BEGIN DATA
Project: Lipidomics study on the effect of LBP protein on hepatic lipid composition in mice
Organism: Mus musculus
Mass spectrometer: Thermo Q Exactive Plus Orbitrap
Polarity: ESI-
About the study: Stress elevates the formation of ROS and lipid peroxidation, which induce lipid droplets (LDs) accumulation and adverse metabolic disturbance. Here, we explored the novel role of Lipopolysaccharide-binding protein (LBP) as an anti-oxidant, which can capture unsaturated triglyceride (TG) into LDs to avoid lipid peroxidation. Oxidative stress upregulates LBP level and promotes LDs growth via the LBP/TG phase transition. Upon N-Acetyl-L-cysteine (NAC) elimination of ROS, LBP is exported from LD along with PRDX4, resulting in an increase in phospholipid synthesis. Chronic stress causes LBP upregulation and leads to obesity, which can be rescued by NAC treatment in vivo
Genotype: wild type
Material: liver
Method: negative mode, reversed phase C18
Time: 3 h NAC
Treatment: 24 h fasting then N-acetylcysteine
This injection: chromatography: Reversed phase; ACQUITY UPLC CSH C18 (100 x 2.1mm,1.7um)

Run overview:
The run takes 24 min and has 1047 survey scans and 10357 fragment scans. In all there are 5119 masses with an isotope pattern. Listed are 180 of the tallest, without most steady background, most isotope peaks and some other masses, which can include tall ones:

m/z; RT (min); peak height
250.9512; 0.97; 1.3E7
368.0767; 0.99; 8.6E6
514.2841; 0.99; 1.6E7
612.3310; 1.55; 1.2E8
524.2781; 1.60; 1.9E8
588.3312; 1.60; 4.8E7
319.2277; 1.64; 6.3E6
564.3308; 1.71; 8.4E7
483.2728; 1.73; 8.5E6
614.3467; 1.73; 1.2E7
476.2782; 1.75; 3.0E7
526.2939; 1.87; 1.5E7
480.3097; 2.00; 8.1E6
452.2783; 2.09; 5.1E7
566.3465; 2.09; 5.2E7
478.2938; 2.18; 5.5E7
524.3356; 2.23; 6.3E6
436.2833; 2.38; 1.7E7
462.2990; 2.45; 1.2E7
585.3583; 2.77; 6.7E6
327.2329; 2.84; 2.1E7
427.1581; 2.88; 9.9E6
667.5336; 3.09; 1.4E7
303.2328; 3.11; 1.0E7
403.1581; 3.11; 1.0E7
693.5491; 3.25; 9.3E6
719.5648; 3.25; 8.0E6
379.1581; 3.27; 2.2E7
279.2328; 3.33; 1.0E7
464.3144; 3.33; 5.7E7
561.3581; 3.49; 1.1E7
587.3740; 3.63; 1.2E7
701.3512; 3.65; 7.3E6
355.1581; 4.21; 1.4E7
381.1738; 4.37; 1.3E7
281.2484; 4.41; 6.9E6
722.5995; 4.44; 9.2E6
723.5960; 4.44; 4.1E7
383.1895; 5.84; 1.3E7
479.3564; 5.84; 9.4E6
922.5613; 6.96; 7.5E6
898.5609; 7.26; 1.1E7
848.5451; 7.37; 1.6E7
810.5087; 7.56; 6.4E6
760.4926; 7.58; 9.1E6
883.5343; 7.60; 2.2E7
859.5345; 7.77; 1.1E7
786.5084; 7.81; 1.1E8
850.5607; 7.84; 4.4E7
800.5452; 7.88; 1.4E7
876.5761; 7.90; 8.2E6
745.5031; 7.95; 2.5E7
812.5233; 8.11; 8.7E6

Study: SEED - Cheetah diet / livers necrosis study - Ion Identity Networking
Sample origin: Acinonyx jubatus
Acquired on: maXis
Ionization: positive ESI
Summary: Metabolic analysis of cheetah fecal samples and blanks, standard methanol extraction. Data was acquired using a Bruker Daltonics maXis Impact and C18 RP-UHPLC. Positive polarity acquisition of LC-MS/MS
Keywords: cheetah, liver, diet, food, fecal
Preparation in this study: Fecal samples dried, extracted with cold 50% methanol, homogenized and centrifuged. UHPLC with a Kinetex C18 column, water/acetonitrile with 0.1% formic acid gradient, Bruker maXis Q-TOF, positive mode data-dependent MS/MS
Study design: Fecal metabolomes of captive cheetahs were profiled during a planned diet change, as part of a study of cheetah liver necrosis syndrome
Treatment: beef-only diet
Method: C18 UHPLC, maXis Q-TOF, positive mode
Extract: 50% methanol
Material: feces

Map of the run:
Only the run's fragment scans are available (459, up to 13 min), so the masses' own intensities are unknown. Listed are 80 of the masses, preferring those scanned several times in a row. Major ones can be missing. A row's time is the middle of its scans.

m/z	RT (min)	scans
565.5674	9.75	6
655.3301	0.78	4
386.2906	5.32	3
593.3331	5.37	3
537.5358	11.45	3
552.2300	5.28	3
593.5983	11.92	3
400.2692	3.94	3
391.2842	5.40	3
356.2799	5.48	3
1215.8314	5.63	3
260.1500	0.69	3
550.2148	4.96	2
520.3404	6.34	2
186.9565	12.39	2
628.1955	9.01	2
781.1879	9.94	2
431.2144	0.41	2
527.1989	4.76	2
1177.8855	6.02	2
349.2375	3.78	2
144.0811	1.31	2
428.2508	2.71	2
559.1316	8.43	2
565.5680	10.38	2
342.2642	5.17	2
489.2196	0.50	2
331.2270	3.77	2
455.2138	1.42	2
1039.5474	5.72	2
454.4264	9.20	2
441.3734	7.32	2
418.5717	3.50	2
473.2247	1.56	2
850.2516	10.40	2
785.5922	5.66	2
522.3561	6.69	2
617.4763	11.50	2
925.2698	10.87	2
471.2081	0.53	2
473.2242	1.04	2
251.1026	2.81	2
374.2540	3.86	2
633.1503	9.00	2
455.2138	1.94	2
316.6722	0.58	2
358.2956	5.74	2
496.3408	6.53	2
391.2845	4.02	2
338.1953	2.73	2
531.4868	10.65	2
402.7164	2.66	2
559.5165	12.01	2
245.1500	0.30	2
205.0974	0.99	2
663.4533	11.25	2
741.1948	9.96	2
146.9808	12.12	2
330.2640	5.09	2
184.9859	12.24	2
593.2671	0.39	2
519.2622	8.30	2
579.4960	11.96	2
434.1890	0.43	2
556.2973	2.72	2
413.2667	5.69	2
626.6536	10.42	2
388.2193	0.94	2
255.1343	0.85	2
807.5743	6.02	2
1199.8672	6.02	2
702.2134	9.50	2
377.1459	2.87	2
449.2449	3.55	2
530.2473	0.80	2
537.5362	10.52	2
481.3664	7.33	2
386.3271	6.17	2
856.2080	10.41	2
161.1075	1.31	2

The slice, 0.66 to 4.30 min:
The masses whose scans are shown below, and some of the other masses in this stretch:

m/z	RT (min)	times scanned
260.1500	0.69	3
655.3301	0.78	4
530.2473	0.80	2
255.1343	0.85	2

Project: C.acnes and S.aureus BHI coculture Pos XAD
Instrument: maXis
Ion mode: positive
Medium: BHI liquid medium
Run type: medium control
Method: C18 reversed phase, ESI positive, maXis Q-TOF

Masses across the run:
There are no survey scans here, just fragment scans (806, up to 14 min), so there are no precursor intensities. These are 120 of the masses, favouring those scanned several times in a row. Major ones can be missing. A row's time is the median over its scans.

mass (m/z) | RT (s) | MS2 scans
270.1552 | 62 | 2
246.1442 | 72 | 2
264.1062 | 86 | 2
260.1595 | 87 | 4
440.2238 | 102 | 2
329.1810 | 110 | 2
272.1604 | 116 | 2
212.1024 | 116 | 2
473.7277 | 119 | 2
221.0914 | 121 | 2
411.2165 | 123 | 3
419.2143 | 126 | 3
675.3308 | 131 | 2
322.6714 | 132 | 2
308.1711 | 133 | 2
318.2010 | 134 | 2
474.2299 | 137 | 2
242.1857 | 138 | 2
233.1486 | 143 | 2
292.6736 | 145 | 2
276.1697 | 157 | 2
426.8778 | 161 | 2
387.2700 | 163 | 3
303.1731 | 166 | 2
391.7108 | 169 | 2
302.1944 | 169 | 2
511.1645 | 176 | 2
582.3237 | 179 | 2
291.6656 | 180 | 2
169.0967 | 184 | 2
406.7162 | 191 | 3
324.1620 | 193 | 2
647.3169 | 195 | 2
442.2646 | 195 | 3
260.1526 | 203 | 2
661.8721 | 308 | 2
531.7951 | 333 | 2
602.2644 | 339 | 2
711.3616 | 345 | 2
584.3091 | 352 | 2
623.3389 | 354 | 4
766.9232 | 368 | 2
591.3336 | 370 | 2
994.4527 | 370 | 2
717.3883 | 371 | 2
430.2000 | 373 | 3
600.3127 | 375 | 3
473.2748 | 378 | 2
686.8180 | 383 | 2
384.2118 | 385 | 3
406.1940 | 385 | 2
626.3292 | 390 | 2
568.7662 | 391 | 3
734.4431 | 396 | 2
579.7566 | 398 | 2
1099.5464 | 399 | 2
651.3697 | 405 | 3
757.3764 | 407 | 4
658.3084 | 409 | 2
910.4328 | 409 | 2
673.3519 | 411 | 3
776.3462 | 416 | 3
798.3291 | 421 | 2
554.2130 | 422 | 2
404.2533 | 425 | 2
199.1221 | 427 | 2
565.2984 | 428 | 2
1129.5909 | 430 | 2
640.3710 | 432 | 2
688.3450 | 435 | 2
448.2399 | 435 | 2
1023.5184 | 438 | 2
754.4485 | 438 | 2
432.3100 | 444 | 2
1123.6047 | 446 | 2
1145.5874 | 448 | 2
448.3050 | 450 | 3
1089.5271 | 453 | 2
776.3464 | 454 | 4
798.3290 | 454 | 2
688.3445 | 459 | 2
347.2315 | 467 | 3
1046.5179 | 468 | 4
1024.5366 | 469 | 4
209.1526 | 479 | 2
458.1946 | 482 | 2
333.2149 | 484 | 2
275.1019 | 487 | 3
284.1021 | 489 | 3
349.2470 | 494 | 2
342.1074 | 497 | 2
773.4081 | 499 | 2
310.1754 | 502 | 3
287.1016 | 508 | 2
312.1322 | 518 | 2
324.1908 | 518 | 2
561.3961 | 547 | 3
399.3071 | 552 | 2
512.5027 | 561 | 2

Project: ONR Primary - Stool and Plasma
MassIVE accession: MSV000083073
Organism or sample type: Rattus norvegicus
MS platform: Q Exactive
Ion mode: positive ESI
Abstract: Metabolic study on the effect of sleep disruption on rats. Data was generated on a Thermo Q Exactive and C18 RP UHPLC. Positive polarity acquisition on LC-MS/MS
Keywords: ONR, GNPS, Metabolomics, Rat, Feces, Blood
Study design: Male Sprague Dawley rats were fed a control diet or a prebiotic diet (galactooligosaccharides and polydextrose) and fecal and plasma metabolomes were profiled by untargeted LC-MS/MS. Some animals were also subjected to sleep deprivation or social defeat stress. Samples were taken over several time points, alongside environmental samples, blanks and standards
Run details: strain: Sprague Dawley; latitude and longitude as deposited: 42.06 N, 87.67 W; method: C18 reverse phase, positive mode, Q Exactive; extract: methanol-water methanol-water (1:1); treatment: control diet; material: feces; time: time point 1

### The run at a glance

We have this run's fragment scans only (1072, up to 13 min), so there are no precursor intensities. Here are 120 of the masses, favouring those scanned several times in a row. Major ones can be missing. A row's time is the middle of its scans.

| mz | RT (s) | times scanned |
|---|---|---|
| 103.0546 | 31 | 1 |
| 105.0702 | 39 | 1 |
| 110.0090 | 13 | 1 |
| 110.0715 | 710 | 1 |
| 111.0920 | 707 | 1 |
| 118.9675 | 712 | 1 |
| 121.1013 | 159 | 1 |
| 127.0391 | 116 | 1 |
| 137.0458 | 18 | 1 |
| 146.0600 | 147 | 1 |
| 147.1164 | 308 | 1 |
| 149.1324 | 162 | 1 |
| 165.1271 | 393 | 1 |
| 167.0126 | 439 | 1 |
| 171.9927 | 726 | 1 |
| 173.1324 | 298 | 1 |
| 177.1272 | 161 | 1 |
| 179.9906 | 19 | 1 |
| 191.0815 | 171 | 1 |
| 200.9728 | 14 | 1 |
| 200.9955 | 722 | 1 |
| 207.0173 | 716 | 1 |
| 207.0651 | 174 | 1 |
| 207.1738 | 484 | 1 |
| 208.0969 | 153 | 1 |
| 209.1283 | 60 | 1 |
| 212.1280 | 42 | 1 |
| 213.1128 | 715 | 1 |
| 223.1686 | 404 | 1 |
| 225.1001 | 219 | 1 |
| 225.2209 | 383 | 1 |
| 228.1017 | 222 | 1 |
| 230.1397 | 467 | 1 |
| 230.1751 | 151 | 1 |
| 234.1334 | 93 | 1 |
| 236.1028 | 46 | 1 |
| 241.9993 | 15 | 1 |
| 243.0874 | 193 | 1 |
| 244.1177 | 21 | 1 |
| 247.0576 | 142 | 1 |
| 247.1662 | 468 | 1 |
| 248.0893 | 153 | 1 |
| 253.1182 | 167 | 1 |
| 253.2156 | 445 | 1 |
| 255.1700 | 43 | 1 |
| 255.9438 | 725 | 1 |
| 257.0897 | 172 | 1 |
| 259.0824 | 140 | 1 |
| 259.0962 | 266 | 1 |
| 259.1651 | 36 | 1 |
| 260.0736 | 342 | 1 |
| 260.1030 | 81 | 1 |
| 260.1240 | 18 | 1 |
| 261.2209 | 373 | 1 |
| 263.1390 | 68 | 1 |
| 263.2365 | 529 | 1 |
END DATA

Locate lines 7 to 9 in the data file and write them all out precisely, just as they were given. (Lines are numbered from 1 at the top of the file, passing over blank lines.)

Material: liver
Method: negative mode, reversed phase C18
Time: 3 h NAC